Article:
This Triangle school district might use armed volunteers on campuses

West Johnston High School locked down Friday morning

West Johnston High School in Benson, NC, was locked down late Friday morning after a group of people apparently rushed into the building.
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West Johnston High School in Benson, NC, was locked down late Friday morning after a group of people apparently rushed into the building.

The Johnston County school system wants to spend about $1.4 million to upgrade security measures, and officials are considering putting armed former police and military personnel at each school.

The school board will talk about the possibility of using armed volunteers during a meeting Tuesday afternoon. The discussion comes four days after police arrested seven teenagers accused of illegally entering West Johnston High School, which was locked down Friday.

“I’ve got a seventh-grader in one of these schools,” said Superintendent David Renfrow. “Just like every other parent, we want to make sure every student is secure. They send their most prized possessions to our schools every day, and it’s our duty to protect them.”

Johnston wants to outfit every school with up-to-date cameras, controlled access points and key fob entries, among other upgrades. The changes are expected to be in place for the start of the new school year in August.

Some other North Carolina school districts, including Rockingham County and Stanly County, are also considering putting armed volunteers at schools following the Feb. 14 school shooting that left 17 people dead in Parkland, Fla. North Carolina lawmakers passed legislation that allows armed former law enforcement or military police officers in schools in 2013, after the Sandy Hook Elementary shooting in Newtown, Conn.

Renfrow said the Johnston County school district, which enrolls more than 36,000 students, will seek help footing the bill from the county and the state and will also apply for grants.

“Whatever we get from the county commissioners we will be grateful for, but our stakeholders have spoken and they demand action and we are going to give them action,” Renfrow said. “We will find a way to fund these initial steps. Whatever we don’t get from the county will be cut from other projects.”

Renfrow said the school system could hold off on buying new cafeteria furniture for one school and updating a gymnasium at another school.

“I’ve told everybody if it isn’t to do with securing our schools, it isn’t a priority," Renfrow said.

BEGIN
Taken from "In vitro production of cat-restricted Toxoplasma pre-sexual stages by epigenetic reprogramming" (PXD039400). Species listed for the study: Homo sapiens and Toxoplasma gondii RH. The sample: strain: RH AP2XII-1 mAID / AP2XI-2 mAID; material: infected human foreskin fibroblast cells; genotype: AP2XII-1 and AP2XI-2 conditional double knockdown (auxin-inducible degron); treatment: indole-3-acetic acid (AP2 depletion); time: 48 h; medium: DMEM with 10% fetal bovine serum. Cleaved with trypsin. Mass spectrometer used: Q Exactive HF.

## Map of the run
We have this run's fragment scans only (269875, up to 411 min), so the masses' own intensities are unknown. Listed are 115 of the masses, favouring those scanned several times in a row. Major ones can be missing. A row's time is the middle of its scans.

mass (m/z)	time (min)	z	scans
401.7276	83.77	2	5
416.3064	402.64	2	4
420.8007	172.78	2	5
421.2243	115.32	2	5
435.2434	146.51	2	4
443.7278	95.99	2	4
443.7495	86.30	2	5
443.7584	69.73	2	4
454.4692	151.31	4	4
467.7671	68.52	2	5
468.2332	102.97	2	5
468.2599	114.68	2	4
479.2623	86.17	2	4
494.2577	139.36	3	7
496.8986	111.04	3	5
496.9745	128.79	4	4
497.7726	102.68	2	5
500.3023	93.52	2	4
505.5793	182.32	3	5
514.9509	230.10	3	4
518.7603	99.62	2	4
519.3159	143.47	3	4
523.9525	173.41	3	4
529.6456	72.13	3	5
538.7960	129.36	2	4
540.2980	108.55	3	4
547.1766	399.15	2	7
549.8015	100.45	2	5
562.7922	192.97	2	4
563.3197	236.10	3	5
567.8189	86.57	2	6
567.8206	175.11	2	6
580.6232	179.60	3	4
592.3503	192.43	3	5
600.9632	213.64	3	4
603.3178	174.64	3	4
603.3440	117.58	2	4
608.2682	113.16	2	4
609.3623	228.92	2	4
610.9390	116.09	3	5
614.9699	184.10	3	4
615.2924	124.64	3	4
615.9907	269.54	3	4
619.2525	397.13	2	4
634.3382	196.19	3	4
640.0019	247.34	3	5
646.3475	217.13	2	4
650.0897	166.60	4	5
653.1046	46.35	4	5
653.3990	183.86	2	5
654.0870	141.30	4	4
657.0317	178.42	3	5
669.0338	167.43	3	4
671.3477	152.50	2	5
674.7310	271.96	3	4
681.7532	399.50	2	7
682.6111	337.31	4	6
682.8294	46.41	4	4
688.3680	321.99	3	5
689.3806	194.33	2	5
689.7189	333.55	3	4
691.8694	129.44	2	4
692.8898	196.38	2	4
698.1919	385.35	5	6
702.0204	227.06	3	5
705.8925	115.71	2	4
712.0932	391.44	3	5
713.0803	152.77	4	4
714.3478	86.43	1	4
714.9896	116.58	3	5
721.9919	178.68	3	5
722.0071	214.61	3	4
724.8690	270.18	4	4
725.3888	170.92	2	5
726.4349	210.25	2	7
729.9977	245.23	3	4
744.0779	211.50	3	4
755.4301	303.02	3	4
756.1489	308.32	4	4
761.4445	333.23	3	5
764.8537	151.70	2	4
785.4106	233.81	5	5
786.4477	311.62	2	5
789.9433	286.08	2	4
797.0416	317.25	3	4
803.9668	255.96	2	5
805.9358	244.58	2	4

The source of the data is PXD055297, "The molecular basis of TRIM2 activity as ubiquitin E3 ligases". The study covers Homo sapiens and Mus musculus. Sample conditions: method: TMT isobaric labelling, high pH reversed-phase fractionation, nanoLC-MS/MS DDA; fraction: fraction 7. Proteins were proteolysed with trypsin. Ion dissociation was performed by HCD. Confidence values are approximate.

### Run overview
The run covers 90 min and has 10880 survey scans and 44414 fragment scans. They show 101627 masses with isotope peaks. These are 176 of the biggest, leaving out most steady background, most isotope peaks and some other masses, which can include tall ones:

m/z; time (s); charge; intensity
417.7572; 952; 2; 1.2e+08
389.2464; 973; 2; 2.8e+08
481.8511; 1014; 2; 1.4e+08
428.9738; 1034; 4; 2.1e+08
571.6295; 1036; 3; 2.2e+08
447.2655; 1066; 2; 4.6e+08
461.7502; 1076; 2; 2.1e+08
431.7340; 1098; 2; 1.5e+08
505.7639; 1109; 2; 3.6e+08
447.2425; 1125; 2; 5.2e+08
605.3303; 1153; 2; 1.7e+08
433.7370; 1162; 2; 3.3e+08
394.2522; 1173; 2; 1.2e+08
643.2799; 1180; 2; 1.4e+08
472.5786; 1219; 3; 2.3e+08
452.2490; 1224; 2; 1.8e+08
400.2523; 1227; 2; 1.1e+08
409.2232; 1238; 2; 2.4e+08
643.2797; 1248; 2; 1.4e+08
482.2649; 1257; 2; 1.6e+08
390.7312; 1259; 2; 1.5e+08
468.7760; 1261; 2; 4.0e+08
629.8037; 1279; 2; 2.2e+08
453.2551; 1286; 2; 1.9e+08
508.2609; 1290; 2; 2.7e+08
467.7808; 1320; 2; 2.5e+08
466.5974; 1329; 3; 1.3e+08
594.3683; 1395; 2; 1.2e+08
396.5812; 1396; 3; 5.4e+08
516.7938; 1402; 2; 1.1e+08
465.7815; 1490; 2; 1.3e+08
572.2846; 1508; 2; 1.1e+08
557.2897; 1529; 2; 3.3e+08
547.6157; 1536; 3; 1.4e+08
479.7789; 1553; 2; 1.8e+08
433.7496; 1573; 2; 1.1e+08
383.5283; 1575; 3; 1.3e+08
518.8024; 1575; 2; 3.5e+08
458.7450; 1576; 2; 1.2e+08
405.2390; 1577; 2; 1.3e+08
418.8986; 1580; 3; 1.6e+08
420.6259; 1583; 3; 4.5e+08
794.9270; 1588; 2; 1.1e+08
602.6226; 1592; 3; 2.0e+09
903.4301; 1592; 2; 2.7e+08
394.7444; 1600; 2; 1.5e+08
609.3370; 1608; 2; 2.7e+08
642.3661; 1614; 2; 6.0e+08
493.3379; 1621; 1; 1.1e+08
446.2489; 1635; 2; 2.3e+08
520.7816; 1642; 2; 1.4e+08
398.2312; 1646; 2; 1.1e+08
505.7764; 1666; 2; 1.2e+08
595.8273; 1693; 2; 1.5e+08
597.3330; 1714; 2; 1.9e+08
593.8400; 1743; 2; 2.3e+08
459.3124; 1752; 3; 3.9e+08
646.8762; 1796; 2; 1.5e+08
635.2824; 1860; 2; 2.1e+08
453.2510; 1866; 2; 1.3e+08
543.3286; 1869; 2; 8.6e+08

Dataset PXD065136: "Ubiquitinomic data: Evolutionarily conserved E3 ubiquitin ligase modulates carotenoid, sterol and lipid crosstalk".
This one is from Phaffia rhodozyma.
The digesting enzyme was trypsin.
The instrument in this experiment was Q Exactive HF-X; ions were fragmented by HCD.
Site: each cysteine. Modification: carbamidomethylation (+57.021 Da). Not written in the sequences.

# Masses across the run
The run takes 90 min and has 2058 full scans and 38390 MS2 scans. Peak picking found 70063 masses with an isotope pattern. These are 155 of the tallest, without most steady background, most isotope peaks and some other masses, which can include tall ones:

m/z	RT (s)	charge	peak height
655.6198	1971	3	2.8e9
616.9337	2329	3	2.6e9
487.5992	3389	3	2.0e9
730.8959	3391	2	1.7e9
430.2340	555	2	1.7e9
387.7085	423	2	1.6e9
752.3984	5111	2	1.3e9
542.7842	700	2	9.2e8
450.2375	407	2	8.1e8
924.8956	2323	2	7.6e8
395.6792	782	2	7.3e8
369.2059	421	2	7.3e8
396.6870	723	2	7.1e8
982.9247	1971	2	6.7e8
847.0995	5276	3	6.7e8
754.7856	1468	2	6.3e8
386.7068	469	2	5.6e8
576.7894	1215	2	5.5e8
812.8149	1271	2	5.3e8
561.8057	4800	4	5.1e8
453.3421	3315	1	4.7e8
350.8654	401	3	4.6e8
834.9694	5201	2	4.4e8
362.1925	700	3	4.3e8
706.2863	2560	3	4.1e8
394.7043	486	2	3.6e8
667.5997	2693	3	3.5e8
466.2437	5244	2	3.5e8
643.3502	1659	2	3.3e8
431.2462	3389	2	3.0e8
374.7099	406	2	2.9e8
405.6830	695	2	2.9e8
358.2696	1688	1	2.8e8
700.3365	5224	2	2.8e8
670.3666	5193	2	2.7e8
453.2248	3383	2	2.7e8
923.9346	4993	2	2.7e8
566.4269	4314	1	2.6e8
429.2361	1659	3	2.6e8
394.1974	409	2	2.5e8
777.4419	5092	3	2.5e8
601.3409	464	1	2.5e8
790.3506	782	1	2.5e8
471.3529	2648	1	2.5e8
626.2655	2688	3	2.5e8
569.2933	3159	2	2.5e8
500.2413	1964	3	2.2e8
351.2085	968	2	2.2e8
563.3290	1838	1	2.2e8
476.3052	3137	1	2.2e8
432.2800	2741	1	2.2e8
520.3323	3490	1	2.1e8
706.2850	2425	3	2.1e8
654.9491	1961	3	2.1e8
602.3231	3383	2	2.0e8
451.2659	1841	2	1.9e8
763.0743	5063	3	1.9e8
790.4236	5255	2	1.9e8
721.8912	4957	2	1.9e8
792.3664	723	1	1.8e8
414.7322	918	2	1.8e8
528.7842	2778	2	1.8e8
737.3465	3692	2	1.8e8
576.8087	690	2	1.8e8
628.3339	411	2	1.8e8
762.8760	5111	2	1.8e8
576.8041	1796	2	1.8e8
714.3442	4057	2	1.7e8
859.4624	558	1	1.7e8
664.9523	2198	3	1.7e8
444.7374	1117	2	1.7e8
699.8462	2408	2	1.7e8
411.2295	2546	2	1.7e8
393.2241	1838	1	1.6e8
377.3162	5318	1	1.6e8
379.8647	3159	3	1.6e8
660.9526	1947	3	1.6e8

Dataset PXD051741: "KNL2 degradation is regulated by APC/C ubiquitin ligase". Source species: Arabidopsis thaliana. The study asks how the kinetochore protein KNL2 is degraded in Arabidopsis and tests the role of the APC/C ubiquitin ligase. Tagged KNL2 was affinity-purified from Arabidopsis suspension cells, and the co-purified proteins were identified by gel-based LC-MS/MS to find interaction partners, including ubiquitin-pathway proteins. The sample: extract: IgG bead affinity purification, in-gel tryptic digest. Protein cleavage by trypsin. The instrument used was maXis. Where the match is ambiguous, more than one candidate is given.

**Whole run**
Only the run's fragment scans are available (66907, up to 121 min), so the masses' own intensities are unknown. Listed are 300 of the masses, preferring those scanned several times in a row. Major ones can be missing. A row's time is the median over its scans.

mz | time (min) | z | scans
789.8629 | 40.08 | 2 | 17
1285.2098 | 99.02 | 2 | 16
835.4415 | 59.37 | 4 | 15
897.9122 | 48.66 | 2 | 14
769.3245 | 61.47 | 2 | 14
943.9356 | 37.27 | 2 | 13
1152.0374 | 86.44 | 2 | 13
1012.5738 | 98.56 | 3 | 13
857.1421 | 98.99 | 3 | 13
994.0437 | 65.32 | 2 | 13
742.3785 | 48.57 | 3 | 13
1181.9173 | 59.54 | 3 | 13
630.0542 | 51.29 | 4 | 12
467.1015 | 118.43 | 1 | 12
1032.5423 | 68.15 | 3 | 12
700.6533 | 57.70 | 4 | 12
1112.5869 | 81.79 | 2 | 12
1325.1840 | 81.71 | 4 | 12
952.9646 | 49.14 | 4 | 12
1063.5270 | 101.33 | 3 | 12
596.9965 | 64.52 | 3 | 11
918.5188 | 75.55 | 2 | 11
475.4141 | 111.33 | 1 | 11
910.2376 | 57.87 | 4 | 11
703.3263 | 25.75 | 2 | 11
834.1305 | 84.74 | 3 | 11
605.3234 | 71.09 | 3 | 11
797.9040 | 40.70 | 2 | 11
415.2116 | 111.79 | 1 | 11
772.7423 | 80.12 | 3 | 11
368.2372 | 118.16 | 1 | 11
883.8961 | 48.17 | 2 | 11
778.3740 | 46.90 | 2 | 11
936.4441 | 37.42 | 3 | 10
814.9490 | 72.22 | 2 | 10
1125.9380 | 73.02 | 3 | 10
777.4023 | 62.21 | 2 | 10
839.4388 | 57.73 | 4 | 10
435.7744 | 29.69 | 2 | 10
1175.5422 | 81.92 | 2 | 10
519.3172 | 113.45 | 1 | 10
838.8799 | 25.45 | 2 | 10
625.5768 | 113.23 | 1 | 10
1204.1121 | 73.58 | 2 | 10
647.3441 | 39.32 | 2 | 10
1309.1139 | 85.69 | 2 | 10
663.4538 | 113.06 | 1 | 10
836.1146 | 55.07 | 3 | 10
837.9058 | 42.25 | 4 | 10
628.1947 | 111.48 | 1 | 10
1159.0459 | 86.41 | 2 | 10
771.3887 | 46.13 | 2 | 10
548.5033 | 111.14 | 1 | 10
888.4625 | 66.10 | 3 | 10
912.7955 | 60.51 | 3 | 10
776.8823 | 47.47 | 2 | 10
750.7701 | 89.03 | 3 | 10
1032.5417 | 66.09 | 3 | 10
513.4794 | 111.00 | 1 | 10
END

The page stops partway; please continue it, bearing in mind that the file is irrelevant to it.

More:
It will cost about $140,000 to install special locks with magnetic strips on exterior doors and about $650,000 for key fobs for all school personnel. It will cost another $150,000 to install exterior and interior cameras in common areas such as hallways and cafeterias.

Johnston has also applied for a $1.4 million state grant that would be used to place an additional 12 school resource officers in schools. The district currently has 10 school resource officers, most of them stationed in high schools.

Renfrow said several citizens have suggested using retired military and police officers as an additional layer of security on campuses. Some say it would be a happy medium — teachers wouldn't be armed, but other trained professionals would be.

North Carolina state schools Superintendent Mark Johnson said last month that he supported increased funding for school resource officers but does not believe teachers should have to take on the “massive responsibility of having firearms in the classroom.”

More than 75 percent of N.C. educators say that having teachers carry guns in schools is a bad idea, according to a recent Elon University/News & Observer/Charlotte Observer poll.

Rachel Embler, a parent with children in Clayton elementary, middle, and high schools, said she would be in favor of having former police officers and military personnel on campuses.

“I don’t see how it could be a bad idea,” she said. “If they are retired law enforcement or retired military, they have already been trained, already been given multiple situational trainings that have already prepared them so that if a situation were to occur at a school, they would be qualified to handle it. I see a lot of benefits to it. Someone would have to really explain it to me if there were any downsides.”

West Johnston High School near Benson experienced a security scare Friday following reports that a group of people had rushed into one of the school buildings. The school resource officer detained four of the teens, and the other three fled the building but were taken into custody after investigators reviewed surveillance video.

The school was briefly locked down while sheriff's deputies and state troopers arrived.

Ted Godwin, vice chairman of the Johnston County commissioners, agrees that more needs to be done to ensure safety at schools.

“Obviously, we have to deal with the security issue and if that means putting some retired law enforcement in there, then so be it,” he said. “We’re all in this together. We’re going to give them as much money as we think the taxpayer can reasonably afford to put towards security.”

Autumn Linford is a correspondent for The News & Observer. Email her at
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